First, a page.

SEC Settles FCPA Probe of Texas-Based Construction Company for $5.1 Million

Earlier this week, Texas-based water management, construction and drilling company Layne Christensen Company agreed to pay nearly $5.13 million to the U.S. Securities and Exchange Commission (SEC) to settle allegations of FCPA violations. Without admitting or denying the SEC’s findings, Layne consented to an administrative order requiring the company to pay nearly $3.9 million in disgorgement, $858,720 in prejudgment interest and a penalty of $375,000.

In 2010, Layne self-disclosed that it was conducting an internal investigation into improper payments. In August, Red Notice reported that the U.S. Department of Justice (DOJ) had closed its related FCPA probe of Layne, declining to bring criminal charges against the company. However, the SEC persisted in its investigation, determining that employees of Layne’s African and Australian subsidiaries violated the antibribery provision of the FCPA by making improper payments to government officials in exchange for $3.89 million in financial benefits.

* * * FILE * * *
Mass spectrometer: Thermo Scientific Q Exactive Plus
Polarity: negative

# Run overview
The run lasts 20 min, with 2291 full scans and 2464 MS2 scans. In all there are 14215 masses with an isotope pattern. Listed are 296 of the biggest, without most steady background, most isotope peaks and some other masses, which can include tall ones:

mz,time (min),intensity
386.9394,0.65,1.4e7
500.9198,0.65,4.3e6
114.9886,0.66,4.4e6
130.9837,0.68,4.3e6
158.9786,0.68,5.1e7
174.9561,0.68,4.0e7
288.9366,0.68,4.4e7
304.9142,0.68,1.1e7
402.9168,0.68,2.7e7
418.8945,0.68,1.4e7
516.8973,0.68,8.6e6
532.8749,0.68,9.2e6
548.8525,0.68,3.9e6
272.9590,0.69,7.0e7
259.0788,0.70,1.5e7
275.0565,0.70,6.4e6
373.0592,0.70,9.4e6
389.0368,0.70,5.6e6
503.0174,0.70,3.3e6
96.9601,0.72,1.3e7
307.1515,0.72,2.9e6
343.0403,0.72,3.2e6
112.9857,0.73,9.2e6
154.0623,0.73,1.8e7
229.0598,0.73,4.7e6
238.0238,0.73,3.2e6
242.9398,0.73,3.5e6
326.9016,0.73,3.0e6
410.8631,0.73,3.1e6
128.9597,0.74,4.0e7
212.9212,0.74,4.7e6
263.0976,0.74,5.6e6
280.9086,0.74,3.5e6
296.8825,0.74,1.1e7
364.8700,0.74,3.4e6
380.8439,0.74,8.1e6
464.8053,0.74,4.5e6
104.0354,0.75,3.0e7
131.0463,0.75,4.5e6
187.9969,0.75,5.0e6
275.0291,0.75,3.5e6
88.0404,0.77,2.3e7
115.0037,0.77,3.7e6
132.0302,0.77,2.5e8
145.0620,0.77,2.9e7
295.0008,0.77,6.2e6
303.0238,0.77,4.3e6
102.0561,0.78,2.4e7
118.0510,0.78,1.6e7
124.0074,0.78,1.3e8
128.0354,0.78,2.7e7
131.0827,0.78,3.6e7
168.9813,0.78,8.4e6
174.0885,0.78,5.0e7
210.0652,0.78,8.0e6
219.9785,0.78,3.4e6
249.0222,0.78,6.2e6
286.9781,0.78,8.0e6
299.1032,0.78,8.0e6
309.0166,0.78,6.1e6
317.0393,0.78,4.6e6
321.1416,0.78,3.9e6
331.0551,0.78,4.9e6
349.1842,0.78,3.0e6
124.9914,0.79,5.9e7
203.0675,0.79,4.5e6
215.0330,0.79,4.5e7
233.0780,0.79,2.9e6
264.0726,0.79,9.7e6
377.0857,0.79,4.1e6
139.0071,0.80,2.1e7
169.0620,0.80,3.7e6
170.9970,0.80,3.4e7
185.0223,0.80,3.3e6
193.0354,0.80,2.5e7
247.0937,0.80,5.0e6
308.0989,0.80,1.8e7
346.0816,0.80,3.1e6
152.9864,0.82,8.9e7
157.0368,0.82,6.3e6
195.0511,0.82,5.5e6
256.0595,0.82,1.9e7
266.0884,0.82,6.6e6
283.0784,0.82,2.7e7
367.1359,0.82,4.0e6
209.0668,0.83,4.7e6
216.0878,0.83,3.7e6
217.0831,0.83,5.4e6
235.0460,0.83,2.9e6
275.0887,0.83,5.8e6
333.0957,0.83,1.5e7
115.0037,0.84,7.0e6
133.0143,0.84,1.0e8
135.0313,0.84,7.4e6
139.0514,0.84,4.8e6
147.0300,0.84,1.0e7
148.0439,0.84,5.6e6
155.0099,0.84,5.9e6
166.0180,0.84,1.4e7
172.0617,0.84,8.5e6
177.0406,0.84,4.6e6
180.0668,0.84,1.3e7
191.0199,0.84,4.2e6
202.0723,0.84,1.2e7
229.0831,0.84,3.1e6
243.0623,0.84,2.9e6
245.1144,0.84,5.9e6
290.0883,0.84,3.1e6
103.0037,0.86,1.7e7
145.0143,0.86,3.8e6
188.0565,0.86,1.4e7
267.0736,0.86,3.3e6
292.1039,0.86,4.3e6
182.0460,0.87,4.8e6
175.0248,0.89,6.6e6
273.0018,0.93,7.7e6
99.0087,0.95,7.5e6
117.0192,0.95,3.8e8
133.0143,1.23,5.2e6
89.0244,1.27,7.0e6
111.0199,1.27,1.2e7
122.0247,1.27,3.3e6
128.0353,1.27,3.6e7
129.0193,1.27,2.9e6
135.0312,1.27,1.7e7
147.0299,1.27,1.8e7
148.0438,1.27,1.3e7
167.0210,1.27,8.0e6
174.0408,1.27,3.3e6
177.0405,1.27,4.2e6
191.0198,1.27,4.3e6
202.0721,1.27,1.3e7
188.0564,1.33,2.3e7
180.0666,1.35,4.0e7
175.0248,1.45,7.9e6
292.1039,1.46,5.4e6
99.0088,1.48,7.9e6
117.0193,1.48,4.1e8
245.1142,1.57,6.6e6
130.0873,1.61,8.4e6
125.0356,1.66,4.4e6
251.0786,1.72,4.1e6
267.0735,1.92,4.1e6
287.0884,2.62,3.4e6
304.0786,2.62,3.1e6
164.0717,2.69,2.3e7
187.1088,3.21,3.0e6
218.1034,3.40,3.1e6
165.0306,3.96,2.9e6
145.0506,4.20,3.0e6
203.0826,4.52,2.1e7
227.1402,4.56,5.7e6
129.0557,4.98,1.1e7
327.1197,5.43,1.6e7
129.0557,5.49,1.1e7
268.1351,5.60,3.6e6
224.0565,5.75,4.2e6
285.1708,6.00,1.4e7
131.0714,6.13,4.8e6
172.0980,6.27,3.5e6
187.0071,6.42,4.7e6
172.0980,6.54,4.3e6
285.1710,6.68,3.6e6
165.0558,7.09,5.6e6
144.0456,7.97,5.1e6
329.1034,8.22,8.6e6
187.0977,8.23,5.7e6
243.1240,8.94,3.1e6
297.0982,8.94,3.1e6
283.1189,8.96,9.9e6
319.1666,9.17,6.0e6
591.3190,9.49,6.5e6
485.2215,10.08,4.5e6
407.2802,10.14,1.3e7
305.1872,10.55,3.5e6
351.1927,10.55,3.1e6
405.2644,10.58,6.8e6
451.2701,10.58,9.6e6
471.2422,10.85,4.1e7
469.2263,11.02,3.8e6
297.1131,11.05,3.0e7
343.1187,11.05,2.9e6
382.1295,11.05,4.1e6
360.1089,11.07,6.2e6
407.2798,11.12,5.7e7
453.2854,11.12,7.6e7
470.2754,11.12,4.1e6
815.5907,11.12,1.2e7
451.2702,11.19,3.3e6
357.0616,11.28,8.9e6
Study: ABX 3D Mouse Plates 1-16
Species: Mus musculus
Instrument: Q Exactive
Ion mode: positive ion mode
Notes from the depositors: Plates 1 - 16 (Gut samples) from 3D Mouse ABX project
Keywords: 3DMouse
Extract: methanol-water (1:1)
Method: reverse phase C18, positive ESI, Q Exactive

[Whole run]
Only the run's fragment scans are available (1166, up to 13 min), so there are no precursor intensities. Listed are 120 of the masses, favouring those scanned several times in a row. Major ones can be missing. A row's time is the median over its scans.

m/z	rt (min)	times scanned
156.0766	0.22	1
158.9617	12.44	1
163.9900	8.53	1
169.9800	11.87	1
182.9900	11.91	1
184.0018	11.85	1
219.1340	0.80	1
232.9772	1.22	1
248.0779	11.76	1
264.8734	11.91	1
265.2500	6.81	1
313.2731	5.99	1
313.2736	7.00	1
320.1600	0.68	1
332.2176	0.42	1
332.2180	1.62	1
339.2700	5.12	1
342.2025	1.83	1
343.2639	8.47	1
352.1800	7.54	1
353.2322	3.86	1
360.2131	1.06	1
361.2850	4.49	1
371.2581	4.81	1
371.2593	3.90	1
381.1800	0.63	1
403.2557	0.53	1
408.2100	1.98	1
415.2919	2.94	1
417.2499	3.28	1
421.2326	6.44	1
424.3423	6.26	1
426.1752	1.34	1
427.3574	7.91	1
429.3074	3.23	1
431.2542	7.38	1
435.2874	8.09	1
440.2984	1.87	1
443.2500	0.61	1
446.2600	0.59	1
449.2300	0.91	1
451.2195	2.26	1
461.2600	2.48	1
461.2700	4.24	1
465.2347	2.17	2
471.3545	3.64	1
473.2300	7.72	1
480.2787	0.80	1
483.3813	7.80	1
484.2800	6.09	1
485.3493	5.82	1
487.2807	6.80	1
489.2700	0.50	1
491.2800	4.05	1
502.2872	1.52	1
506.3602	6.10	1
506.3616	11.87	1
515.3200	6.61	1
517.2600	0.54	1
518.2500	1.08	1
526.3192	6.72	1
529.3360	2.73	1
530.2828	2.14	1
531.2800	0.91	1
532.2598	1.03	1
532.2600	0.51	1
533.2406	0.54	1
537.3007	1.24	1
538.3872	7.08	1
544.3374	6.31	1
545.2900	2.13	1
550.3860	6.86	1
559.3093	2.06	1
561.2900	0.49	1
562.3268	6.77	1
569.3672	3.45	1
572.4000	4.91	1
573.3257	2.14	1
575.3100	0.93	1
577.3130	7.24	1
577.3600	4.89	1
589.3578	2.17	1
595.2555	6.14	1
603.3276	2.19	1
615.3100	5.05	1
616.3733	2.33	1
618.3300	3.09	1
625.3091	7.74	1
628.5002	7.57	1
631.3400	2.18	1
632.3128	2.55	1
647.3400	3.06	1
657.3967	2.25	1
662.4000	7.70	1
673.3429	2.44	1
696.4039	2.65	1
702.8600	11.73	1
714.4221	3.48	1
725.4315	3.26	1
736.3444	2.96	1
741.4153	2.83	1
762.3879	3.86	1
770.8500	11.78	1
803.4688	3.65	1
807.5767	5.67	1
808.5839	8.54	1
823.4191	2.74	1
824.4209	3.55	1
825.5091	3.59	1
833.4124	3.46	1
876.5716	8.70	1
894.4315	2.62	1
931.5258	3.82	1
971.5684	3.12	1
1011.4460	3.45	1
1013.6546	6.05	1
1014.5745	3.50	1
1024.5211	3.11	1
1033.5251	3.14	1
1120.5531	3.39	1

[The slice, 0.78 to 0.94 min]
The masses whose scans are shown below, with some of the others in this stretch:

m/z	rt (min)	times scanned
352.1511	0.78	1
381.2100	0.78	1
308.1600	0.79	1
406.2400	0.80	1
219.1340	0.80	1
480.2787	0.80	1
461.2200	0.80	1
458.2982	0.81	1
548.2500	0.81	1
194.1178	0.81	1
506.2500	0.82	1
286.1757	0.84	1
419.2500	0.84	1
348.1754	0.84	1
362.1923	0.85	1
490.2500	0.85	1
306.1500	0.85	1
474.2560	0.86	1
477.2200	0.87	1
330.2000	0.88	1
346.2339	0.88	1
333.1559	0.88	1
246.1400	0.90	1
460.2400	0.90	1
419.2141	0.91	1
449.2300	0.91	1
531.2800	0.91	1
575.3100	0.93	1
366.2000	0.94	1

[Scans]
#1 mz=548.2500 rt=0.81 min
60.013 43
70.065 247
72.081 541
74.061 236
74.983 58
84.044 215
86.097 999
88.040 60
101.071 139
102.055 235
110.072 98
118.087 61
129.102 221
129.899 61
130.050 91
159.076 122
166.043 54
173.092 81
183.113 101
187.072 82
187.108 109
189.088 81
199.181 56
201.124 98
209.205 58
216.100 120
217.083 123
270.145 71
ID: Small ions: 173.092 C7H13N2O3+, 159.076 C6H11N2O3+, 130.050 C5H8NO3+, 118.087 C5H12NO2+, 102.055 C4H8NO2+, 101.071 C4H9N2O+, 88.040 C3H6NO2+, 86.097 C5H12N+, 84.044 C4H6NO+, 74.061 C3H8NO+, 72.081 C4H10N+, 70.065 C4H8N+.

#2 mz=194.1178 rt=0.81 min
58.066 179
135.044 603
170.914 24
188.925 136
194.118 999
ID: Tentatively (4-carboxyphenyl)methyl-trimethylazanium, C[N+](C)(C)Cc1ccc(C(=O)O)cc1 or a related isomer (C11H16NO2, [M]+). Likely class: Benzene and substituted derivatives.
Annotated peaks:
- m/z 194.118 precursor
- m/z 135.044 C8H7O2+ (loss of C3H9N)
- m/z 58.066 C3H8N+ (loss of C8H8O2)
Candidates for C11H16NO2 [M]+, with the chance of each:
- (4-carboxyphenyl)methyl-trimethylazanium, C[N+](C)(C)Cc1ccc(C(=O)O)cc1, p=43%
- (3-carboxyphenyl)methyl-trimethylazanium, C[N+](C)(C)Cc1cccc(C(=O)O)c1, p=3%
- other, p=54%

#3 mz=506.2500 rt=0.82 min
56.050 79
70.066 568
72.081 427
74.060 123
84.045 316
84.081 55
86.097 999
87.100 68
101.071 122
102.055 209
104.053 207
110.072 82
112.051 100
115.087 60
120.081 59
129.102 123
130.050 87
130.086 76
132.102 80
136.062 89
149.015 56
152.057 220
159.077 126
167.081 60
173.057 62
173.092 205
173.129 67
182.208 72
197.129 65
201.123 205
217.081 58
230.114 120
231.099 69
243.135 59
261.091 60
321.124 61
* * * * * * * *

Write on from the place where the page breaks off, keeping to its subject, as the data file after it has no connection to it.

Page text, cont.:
The SEC found that “Layne’s lack of internal controls allowed improper payments to government officials in multiple countries to continue unabated for five years.” The payments were made between 2005 and 2010 to officials in Mali, Guinea, the Democratic Republic of the Congo, Burkina Faso and Tanzania. In exchange for the bribes, the company secured work permits, avoided paying customs duties and realized more than $3.2 million in tax benefits. The SEC found that Layne also violated the books and records provision of the Securities Exchange Act by recording some of these bribes as legal fees.

Initially, Layne accumulated a $10.4 million reserve for financial penalties. However, the SEC credited the company’s self-disclosure, consistent cooperation throughout the investigation and updated FCPA security controls when assessing the final penalty of less than half the reserve amount.